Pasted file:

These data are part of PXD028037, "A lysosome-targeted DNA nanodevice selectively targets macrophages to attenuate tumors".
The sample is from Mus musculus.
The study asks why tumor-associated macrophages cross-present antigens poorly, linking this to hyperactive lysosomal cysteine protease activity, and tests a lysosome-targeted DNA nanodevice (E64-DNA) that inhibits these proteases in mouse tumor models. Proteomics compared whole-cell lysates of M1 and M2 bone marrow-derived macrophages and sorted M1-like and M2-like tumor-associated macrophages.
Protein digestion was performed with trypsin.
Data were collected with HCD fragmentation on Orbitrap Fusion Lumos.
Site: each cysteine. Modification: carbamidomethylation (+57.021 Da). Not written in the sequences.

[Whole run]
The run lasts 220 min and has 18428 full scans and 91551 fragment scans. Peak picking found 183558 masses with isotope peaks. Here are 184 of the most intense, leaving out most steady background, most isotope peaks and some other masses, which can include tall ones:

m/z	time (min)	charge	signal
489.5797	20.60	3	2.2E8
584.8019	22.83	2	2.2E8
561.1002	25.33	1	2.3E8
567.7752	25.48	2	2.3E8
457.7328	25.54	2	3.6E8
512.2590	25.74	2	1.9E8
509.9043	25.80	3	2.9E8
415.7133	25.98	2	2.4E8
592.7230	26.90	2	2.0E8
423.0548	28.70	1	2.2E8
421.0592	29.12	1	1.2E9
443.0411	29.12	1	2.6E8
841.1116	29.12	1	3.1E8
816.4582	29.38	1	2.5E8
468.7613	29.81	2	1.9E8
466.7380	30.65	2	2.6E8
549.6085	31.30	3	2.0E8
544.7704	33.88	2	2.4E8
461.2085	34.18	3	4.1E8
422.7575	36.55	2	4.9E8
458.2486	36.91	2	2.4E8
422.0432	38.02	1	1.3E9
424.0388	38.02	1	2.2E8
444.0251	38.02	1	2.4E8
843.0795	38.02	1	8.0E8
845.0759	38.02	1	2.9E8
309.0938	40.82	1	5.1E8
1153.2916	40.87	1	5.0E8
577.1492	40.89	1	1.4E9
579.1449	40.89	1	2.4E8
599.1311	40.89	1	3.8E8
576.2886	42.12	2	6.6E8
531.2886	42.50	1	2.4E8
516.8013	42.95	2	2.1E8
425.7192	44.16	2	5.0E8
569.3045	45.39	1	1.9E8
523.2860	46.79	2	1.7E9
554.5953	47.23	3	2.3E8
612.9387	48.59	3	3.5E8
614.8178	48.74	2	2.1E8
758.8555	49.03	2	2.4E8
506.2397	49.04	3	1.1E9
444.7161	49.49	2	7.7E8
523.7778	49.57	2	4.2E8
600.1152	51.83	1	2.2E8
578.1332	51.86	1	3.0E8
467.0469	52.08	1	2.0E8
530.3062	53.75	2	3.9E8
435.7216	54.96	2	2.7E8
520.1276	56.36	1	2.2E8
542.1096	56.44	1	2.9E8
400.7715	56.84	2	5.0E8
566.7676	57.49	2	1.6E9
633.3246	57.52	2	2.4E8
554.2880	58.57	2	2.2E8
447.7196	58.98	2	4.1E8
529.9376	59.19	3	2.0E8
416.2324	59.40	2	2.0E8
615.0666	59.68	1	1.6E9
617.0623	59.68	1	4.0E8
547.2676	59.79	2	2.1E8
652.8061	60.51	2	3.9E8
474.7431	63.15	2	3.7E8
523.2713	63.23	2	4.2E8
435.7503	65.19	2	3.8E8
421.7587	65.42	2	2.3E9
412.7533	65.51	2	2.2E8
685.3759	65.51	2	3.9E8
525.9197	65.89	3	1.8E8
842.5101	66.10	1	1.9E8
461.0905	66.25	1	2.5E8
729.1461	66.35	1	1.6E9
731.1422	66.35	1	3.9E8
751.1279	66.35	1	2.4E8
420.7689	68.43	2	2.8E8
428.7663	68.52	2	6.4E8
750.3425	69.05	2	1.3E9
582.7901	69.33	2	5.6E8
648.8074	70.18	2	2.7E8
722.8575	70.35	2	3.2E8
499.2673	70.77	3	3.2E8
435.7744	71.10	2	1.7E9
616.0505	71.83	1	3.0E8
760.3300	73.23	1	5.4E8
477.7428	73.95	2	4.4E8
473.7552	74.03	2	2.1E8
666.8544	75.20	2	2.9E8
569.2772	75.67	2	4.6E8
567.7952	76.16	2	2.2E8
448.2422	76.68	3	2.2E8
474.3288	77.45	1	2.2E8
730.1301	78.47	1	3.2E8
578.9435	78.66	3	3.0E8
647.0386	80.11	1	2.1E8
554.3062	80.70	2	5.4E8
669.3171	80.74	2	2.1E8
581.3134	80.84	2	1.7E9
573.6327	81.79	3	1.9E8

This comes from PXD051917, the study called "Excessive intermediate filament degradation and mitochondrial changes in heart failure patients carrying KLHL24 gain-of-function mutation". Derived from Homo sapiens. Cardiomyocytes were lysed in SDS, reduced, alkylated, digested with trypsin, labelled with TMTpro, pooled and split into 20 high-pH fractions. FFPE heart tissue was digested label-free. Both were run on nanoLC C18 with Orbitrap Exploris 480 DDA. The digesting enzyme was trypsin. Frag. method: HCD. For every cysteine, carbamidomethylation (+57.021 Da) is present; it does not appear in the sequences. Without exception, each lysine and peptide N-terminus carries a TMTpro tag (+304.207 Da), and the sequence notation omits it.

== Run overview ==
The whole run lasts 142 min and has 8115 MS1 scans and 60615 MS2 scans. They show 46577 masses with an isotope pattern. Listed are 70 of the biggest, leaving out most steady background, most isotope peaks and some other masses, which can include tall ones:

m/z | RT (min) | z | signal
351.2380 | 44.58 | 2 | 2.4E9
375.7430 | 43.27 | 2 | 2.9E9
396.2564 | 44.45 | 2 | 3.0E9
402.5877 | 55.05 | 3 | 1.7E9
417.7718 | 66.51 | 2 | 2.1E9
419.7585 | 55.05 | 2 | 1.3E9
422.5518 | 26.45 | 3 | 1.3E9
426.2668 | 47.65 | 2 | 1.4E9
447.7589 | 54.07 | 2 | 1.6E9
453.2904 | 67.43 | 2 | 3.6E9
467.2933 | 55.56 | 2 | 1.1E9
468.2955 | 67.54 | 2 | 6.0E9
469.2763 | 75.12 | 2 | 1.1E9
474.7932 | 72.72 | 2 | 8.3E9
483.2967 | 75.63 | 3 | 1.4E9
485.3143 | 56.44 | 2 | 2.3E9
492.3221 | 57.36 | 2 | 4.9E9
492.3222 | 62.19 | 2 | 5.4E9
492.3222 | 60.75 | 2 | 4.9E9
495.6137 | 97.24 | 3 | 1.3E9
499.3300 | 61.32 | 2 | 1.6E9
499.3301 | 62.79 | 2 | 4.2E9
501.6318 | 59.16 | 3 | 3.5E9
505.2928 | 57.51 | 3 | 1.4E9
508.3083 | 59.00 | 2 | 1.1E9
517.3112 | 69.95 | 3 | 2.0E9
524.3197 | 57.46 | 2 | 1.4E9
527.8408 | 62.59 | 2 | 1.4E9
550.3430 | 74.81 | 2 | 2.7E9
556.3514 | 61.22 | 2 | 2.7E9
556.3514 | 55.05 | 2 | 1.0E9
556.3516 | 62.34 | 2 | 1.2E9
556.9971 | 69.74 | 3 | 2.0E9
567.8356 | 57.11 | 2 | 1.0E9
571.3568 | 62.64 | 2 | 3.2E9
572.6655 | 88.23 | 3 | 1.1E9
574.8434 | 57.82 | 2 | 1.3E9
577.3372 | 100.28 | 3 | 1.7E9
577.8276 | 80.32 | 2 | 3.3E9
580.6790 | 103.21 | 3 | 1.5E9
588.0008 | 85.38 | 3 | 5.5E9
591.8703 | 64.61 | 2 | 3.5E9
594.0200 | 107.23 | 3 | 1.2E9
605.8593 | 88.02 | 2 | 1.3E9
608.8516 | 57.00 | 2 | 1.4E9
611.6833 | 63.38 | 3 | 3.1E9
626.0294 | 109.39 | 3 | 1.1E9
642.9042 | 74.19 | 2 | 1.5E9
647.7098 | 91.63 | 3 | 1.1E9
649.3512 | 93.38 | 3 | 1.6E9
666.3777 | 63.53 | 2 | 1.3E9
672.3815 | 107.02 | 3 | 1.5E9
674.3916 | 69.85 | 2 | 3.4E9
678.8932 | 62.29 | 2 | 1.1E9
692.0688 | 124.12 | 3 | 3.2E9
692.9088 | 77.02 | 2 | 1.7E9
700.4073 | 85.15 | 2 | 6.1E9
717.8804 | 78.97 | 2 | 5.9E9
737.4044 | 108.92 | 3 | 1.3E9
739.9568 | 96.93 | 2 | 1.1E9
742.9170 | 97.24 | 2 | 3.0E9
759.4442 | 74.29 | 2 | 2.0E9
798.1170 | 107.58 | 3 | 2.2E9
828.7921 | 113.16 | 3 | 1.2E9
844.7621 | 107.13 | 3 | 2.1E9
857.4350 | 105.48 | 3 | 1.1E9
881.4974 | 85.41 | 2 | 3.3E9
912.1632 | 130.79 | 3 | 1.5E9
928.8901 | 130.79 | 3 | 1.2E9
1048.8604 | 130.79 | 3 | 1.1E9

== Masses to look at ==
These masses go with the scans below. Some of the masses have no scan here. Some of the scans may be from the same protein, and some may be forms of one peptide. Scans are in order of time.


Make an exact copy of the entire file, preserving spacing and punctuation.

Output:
These data are part of PXD028037, "A lysosome-targeted DNA nanodevice selectively targets macrophages to attenuate tumors".
The sample is from Mus musculus.
The study asks why tumor-associated macrophages cross-present antigens poorly, linking this to hyperactive lysosomal cysteine protease activity, and tests a lysosome-targeted DNA nanodevice (E64-DNA) that inhibits these proteases in mouse tumor models. Proteomics compared whole-cell lysates of M1 and M2 bone marrow-derived macrophages and sorted M1-like and M2-like tumor-associated macrophages.
Protein digestion was performed with trypsin.
Data were collected with HCD fragmentation on Orbitrap Fusion Lumos.
Site: each cysteine. Modification: carbamidomethylation (+57.021 Da). Not written in the sequences.

[Whole run]
The run lasts 220 min and has 18428 full scans and 91551 fragment scans. Peak picking found 183558 masses with isotope peaks. Here are 184 of the most intense, leaving out most steady background, most isotope peaks and some other masses, which can include tall ones:

m/z	time (min)	charge	signal
489.5797	20.60	3	2.2E8
584.8019	22.83	2	2.2E8
561.1002	25.33	1	2.3E8
567.7752	25.48	2	2.3E8
457.7328	25.54	2	3.6E8
512.2590	25.74	2	1.9E8
509.9043	25.80	3	2.9E8
415.7133	25.98	2	2.4E8
592.7230	26.90	2	2.0E8
423.0548	28.70	1	2.2E8
421.0592	29.12	1	1.2E9
443.0411	29.12	1	2.6E8
841.1116	29.12	1	3.1E8
816.4582	29.38	1	2.5E8
468.7613	29.81	2	1.9E8
466.7380	30.65	2	2.6E8
549.6085	31.30	3	2.0E8
544.7704	33.88	2	2.4E8
461.2085	34.18	3	4.1E8
422.7575	36.55	2	4.9E8
458.2486	36.91	2	2.4E8
422.0432	38.02	1	1.3E9
424.0388	38.02	1	2.2E8
444.0251	38.02	1	2.4E8
843.0795	38.02	1	8.0E8
845.0759	38.02	1	2.9E8
309.0938	40.82	1	5.1E8
1153.2916	40.87	1	5.0E8
577.1492	40.89	1	1.4E9
579.1449	40.89	1	2.4E8
599.1311	40.89	1	3.8E8
576.2886	42.12	2	6.6E8
531.2886	42.50	1	2.4E8
516.8013	42.95	2	2.1E8
425.7192	44.16	2	5.0E8
569.3045	45.39	1	1.9E8
523.2860	46.79	2	1.7E9
554.5953	47.23	3	2.3E8
612.9387	48.59	3	3.5E8
614.8178	48.74	2	2.1E8
758.8555	49.03	2	2.4E8
506.2397	49.04	3	1.1E9
444.7161	49.49	2	7.7E8
523.7778	49.57	2	4.2E8
600.1152	51.83	1	2.2E8
578.1332	51.86	1	3.0E8
467.0469	52.08	1	2.0E8
530.3062	53.75	2	3.9E8
435.7216	54.96	2	2.7E8
520.1276	56.36	1	2.2E8
542.1096	56.44	1	2.9E8
400.7715	56.84	2	5.0E8
566.7676	57.49	2	1.6E9
633.3246	57.52	2	2.4E8
554.2880	58.57	2	2.2E8
447.7196	58.98	2	4.1E8
529.9376	59.19	3	2.0E8
416.2324	59.40	2	2.0E8
615.0666	59.68	1	1.6E9
617.0623	59.68	1	4.0E8
547.2676	59.79	2	2.1E8
652.8061	60.51	2	3.9E8
474.7431	63.15	2	3.7E8
523.2713	63.23	2	4.2E8
435.7503	65.19	2	3.8E8
421.7587	65.42	2	2.3E9
412.7533	65.51	2	2.2E8
685.3759	65.51	2	3.9E8
525.9197	65.89	3	1.8E8
842.5101	66.10	1	1.9E8
461.0905	66.25	1	2.5E8
729.1461	66.35	1	1.6E9
731.1422	66.35	1	3.9E8
751.1279	66.35	1	2.4E8
420.7689	68.43	2	2.8E8
428.7663	68.52	2	6.4E8
750.3425	69.05	2	1.3E9
582.7901	69.33	2	5.6E8
648.8074	70.18	2	2.7E8
722.8575	70.35	2	3.2E8
499.2673	70.77	3	3.2E8
435.7744	71.10	2	1.7E9
616.0505	71.83	1	3.0E8
760.3300	73.23	1	5.4E8
477.7428	73.95	2	4.4E8
473.7552	74.03	2	2.1E8
666.8544	75.20	2	2.9E8
569.2772	75.67	2	4.6E8
567.7952	76.16	2	2.2E8
448.2422	76.68	3	2.2E8
474.3288	77.45	1	2.2E8
730.1301	78.47	1	3.2E8
578.9435	78.66	3	3.0E8
647.0386	80.11	1	2.1E8
554.3062	80.70	2	5.4E8
669.3171	80.74	2	2.1E8
581.3134	80.84	2	1.7E9
573.6327	81.79	3	1.9E8

This comes from PXD051917, the study called "Excessive intermediate filament degradation and mitochondrial changes in heart failure patients carrying KLHL24 gain-of-function mutation". Derived from Homo sapiens. Cardiomyocytes were lysed in SDS, reduced, alkylated, digested with trypsin, labelled with TMTpro, pooled and split into 20 high-pH fractions. FFPE heart tissue was digested label-free. Both were run on nanoLC C18 with Orbitrap Exploris 480 DDA. The digesting enzyme was trypsin. Frag. method: HCD. For every cysteine, carbamidomethylation (+57.021 Da) is present; it does not appear in the sequences. Without exception, each lysine and peptide N-terminus carries a TMTpro tag (+304.207 Da), and the sequence notation omits it.

== Run overview ==
The whole run lasts 142 min and has 8115 MS1 scans and 60615 MS2 scans. They show 46577 masses with an isotope pattern. Listed are 70 of the biggest, leaving out most steady background, most isotope peaks and some other masses, which can include tall ones:

m/z | RT (min) | z | signal
351.2380 | 44.58 | 2 | 2.4E9
375.7430 | 43.27 | 2 | 2.9E9
396.2564 | 44.45 | 2 | 3.0E9
402.5877 | 55.05 | 3 | 1.7E9
417.7718 | 66.51 | 2 | 2.1E9
419.7585 | 55.05 | 2 | 1.3E9
422.5518 | 26.45 | 3 | 1.3E9
426.2668 | 47.65 | 2 | 1.4E9
447.7589 | 54.07 | 2 | 1.6E9
453.2904 | 67.43 | 2 | 3.6E9
467.2933 | 55.56 | 2 | 1.1E9
468.2955 | 67.54 | 2 | 6.0E9
469.2763 | 75.12 | 2 | 1.1E9
474.7932 | 72.72 | 2 | 8.3E9
483.2967 | 75.63 | 3 | 1.4E9
485.3143 | 56.44 | 2 | 2.3E9
492.3221 | 57.36 | 2 | 4.9E9
492.3222 | 62.19 | 2 | 5.4E9
492.3222 | 60.75 | 2 | 4.9E9
495.6137 | 97.24 | 3 | 1.3E9
499.3300 | 61.32 | 2 | 1.6E9
499.3301 | 62.79 | 2 | 4.2E9
501.6318 | 59.16 | 3 | 3.5E9
505.2928 | 57.51 | 3 | 1.4E9
508.3083 | 59.00 | 2 | 1.1E9
517.3112 | 69.95 | 3 | 2.0E9
524.3197 | 57.46 | 2 | 1.4E9
527.8408 | 62.59 | 2 | 1.4E9
550.3430 | 74.81 | 2 | 2.7E9
556.3514 | 61.22 | 2 | 2.7E9
556.3514 | 55.05 | 2 | 1.0E9
556.3516 | 62.34 | 2 | 1.2E9
556.9971 | 69.74 | 3 | 2.0E9
567.8356 | 57.11 | 2 | 1.0E9
571.3568 | 62.64 | 2 | 3.2E9
572.6655 | 88.23 | 3 | 1.1E9
574.8434 | 57.82 | 2 | 1.3E9
577.3372 | 100.28 | 3 | 1.7E9
577.8276 | 80.32 | 2 | 3.3E9
580.6790 | 103.21 | 3 | 1.5E9
588.0008 | 85.38 | 3 | 5.5E9
591.8703 | 64.61 | 2 | 3.5E9
594.0200 | 107.23 | 3 | 1.2E9
605.8593 | 88.02 | 2 | 1.3E9
608.8516 | 57.00 | 2 | 1.4E9
611.6833 | 63.38 | 3 | 3.1E9
626.0294 | 109.39 | 3 | 1.1E9
642.9042 | 74.19 | 2 | 1.5E9
647.7098 | 91.63 | 3 | 1.1E9
649.3512 | 93.38 | 3 | 1.6E9
666.3777 | 63.53 | 2 | 1.3E9
672.3815 | 107.02 | 3 | 1.5E9
674.3916 | 69.85 | 2 | 3.4E9
678.8932 | 62.29 | 2 | 1.1E9
692.0688 | 124.12 | 3 | 3.2E9
692.9088 | 77.02 | 2 | 1.7E9
700.4073 | 85.15 | 2 | 6.1E9
717.8804 | 78.97 | 2 | 5.9E9
737.4044 | 108.92 | 3 | 1.3E9
739.9568 | 96.93 | 2 | 1.1E9
742.9170 | 97.24 | 2 | 3.0E9
759.4442 | 74.29 | 2 | 2.0E9
798.1170 | 107.58 | 3 | 2.2E9
828.7921 | 113.16 | 3 | 1.2E9
844.7621 | 107.13 | 3 | 2.1E9
857.4350 | 105.48 | 3 | 1.1E9
881.4974 | 85.41 | 2 | 3.3E9
912.1632 | 130.79 | 3 | 1.5E9
928.8901 | 130.79 | 3 | 1.2E9
1048.8604 | 130.79 | 3 | 1.1E9

== Masses to look at ==
These masses go with the scans below. Some of the masses have no scan here. Some of the scans may be from the same protein, and some may be forms of one peptide. Scans are in order of time.